YouTube
over 5 years ago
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4
59

Kawasaki disease: diagnosis and treatment

Kawasaki disease is diagnosed off the presence of symptoms rather than the results of tests. Symptoms include: conjunctivitis, rash, adenopathy, strawberry t...  
YouTube
over 5 years ago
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4
32

Acyanotic heart disease diagnosis

How do we know a patient has an acyanotic heart disease? Learn how health care professionals use a variety of tools to diagnosis these conditions, such as st...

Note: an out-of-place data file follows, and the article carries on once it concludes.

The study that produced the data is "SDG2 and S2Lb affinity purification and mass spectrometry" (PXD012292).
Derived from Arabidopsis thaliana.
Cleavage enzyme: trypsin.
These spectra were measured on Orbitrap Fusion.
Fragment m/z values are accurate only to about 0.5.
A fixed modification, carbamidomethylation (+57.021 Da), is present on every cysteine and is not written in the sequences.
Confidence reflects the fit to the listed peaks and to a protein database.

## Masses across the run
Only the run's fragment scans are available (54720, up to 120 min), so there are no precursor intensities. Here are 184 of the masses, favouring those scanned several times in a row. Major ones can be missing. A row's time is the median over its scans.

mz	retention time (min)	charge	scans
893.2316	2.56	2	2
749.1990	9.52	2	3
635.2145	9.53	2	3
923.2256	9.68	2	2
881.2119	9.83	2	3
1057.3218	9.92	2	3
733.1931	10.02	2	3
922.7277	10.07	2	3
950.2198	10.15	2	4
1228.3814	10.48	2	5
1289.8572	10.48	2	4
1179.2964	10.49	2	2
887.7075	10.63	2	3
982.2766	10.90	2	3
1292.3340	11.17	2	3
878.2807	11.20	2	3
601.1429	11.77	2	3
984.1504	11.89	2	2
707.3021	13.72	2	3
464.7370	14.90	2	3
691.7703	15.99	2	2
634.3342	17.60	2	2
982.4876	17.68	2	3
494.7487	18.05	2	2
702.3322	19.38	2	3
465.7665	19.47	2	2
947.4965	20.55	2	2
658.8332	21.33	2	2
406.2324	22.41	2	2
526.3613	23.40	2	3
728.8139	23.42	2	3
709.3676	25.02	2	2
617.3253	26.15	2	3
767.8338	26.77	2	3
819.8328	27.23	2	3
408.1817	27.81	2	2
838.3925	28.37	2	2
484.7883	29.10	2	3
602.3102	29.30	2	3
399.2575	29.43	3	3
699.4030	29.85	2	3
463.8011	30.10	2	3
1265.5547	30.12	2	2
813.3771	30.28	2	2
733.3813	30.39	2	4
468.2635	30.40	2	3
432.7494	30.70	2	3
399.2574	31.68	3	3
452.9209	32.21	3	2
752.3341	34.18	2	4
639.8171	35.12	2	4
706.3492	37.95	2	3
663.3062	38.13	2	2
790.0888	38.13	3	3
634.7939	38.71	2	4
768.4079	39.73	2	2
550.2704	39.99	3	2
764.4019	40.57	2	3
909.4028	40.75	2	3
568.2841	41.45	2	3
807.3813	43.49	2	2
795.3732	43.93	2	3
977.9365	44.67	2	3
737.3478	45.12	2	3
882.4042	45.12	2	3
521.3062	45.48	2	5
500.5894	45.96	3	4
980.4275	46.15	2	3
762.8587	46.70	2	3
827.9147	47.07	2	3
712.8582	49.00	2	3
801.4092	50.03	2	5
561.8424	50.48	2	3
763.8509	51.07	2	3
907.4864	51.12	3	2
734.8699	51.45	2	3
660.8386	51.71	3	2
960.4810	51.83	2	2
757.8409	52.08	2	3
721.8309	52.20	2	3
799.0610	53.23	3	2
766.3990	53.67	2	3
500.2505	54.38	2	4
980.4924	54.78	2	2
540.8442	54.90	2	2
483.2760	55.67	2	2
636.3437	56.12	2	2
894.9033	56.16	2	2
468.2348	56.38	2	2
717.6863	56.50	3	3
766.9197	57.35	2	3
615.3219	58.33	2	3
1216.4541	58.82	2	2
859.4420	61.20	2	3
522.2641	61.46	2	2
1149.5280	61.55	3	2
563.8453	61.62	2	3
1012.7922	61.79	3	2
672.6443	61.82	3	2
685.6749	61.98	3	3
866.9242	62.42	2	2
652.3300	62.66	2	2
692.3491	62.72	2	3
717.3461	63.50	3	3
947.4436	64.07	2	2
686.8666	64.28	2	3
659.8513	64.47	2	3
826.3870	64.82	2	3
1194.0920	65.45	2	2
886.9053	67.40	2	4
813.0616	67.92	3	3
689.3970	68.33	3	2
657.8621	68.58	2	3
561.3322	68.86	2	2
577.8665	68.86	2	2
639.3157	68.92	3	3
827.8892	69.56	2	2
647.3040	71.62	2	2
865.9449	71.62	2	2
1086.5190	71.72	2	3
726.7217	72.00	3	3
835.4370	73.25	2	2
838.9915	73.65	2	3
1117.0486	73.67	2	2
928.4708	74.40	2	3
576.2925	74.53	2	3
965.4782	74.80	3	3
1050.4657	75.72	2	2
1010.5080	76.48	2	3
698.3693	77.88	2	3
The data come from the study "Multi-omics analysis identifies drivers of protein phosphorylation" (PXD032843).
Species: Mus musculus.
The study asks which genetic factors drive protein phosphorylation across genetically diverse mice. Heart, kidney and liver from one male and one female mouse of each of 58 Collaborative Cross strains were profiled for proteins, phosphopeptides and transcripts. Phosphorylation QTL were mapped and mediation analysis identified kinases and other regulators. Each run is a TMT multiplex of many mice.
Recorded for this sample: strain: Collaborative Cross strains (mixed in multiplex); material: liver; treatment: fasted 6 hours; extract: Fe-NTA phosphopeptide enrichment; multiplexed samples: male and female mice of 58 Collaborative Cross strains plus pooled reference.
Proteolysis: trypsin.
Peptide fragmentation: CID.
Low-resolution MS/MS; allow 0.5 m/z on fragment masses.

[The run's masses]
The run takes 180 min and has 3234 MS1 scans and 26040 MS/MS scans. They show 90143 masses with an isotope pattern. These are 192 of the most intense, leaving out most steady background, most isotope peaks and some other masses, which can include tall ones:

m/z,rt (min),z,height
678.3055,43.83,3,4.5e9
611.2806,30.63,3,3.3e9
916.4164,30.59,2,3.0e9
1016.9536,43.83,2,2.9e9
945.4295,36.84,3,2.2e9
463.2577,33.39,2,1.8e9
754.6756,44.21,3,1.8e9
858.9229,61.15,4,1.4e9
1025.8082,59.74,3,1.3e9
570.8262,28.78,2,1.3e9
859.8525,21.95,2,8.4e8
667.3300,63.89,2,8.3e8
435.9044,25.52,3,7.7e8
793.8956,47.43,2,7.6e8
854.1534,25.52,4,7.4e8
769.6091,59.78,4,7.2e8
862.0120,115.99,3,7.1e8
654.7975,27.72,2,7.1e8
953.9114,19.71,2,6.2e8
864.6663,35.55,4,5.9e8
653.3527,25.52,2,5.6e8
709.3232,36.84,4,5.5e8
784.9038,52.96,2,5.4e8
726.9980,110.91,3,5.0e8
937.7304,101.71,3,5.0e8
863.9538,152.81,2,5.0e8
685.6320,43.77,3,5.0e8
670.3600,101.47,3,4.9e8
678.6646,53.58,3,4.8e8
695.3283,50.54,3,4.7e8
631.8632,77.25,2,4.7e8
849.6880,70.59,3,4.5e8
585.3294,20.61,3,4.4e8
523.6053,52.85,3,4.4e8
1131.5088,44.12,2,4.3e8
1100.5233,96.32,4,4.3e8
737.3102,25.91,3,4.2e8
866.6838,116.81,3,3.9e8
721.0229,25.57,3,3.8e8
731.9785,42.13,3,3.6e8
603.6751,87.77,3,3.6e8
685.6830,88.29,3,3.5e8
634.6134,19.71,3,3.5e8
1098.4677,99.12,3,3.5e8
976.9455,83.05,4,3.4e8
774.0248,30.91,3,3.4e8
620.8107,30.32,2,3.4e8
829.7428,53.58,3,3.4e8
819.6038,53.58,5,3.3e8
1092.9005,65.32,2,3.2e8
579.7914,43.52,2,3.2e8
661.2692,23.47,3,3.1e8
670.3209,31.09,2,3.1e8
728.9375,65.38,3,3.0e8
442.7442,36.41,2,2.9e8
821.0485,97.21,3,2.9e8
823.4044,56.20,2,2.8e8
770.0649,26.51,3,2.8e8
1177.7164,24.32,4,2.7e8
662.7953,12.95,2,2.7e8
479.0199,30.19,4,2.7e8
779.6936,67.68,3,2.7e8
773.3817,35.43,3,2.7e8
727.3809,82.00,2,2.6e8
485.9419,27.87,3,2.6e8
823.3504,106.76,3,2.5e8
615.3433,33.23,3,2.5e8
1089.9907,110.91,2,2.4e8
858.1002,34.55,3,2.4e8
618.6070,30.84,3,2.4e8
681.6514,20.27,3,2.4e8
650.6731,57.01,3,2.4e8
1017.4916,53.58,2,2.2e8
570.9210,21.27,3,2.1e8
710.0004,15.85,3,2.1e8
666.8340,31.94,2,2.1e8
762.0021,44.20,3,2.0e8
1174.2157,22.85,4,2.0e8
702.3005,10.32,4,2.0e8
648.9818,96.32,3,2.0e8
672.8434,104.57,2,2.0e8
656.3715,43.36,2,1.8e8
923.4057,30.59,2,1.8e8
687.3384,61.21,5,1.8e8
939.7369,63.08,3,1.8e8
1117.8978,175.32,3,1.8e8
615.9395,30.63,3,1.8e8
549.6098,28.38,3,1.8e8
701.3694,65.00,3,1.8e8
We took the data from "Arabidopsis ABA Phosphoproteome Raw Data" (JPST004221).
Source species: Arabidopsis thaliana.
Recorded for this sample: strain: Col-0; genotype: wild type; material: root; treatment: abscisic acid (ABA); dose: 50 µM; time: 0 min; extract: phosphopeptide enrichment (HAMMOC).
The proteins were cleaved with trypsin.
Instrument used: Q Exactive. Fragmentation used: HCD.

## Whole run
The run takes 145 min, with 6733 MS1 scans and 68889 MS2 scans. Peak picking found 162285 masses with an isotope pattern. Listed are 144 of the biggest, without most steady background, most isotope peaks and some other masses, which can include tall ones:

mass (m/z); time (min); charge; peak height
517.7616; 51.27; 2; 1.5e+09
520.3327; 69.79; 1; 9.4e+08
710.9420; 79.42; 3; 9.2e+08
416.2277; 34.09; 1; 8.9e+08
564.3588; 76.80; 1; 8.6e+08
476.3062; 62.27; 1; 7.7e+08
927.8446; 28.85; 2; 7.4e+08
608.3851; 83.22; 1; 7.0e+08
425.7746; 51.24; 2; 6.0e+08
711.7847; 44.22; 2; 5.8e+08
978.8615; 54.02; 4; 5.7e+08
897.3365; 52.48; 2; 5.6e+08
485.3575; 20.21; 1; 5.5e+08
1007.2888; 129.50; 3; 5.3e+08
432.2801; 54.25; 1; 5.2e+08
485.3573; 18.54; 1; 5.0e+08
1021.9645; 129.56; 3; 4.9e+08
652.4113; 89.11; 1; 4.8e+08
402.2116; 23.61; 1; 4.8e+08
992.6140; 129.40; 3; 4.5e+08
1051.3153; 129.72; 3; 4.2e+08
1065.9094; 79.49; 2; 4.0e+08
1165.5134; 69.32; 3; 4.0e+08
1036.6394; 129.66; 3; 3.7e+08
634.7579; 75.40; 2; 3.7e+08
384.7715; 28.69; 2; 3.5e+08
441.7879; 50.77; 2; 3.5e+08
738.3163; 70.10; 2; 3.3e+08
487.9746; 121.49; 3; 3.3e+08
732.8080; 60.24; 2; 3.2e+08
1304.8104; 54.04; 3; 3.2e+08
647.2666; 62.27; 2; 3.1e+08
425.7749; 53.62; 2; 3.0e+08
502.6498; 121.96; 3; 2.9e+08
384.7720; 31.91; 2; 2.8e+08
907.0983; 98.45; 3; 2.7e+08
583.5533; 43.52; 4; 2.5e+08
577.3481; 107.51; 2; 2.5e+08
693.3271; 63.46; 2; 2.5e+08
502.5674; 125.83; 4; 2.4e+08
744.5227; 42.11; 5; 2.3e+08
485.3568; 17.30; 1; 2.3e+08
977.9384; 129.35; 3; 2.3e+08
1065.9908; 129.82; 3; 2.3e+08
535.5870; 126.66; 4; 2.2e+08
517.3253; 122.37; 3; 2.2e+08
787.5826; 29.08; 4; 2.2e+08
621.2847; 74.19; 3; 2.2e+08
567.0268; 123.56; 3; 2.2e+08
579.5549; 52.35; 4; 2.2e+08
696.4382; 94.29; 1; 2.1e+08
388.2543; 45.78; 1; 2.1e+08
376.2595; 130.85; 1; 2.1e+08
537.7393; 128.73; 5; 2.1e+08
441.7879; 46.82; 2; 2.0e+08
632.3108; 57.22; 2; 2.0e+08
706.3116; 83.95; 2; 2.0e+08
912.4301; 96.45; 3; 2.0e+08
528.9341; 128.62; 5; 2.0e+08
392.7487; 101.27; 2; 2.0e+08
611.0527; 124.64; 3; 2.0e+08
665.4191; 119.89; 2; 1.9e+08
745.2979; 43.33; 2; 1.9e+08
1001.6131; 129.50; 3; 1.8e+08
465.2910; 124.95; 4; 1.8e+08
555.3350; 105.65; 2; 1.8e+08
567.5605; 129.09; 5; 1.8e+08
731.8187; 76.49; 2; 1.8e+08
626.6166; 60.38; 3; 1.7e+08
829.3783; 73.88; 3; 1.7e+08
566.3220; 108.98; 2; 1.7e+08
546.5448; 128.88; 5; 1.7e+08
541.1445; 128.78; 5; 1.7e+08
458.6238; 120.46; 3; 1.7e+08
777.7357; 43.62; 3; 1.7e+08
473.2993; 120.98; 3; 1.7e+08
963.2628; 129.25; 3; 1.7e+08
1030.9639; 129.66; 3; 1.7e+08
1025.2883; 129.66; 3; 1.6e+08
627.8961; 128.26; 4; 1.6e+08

YouTube
over 5 years ago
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4
102

The Thyroid Exam and Physical Diagnosis of Thyroid Disease

Includes a demonstration of the standard thyroid exam, review of the etiologies of goiters, and an overview of the many physical findings of hypothyroidism a...  
YouTube
over 4 years ago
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LWW: Case Of The Month - April 2013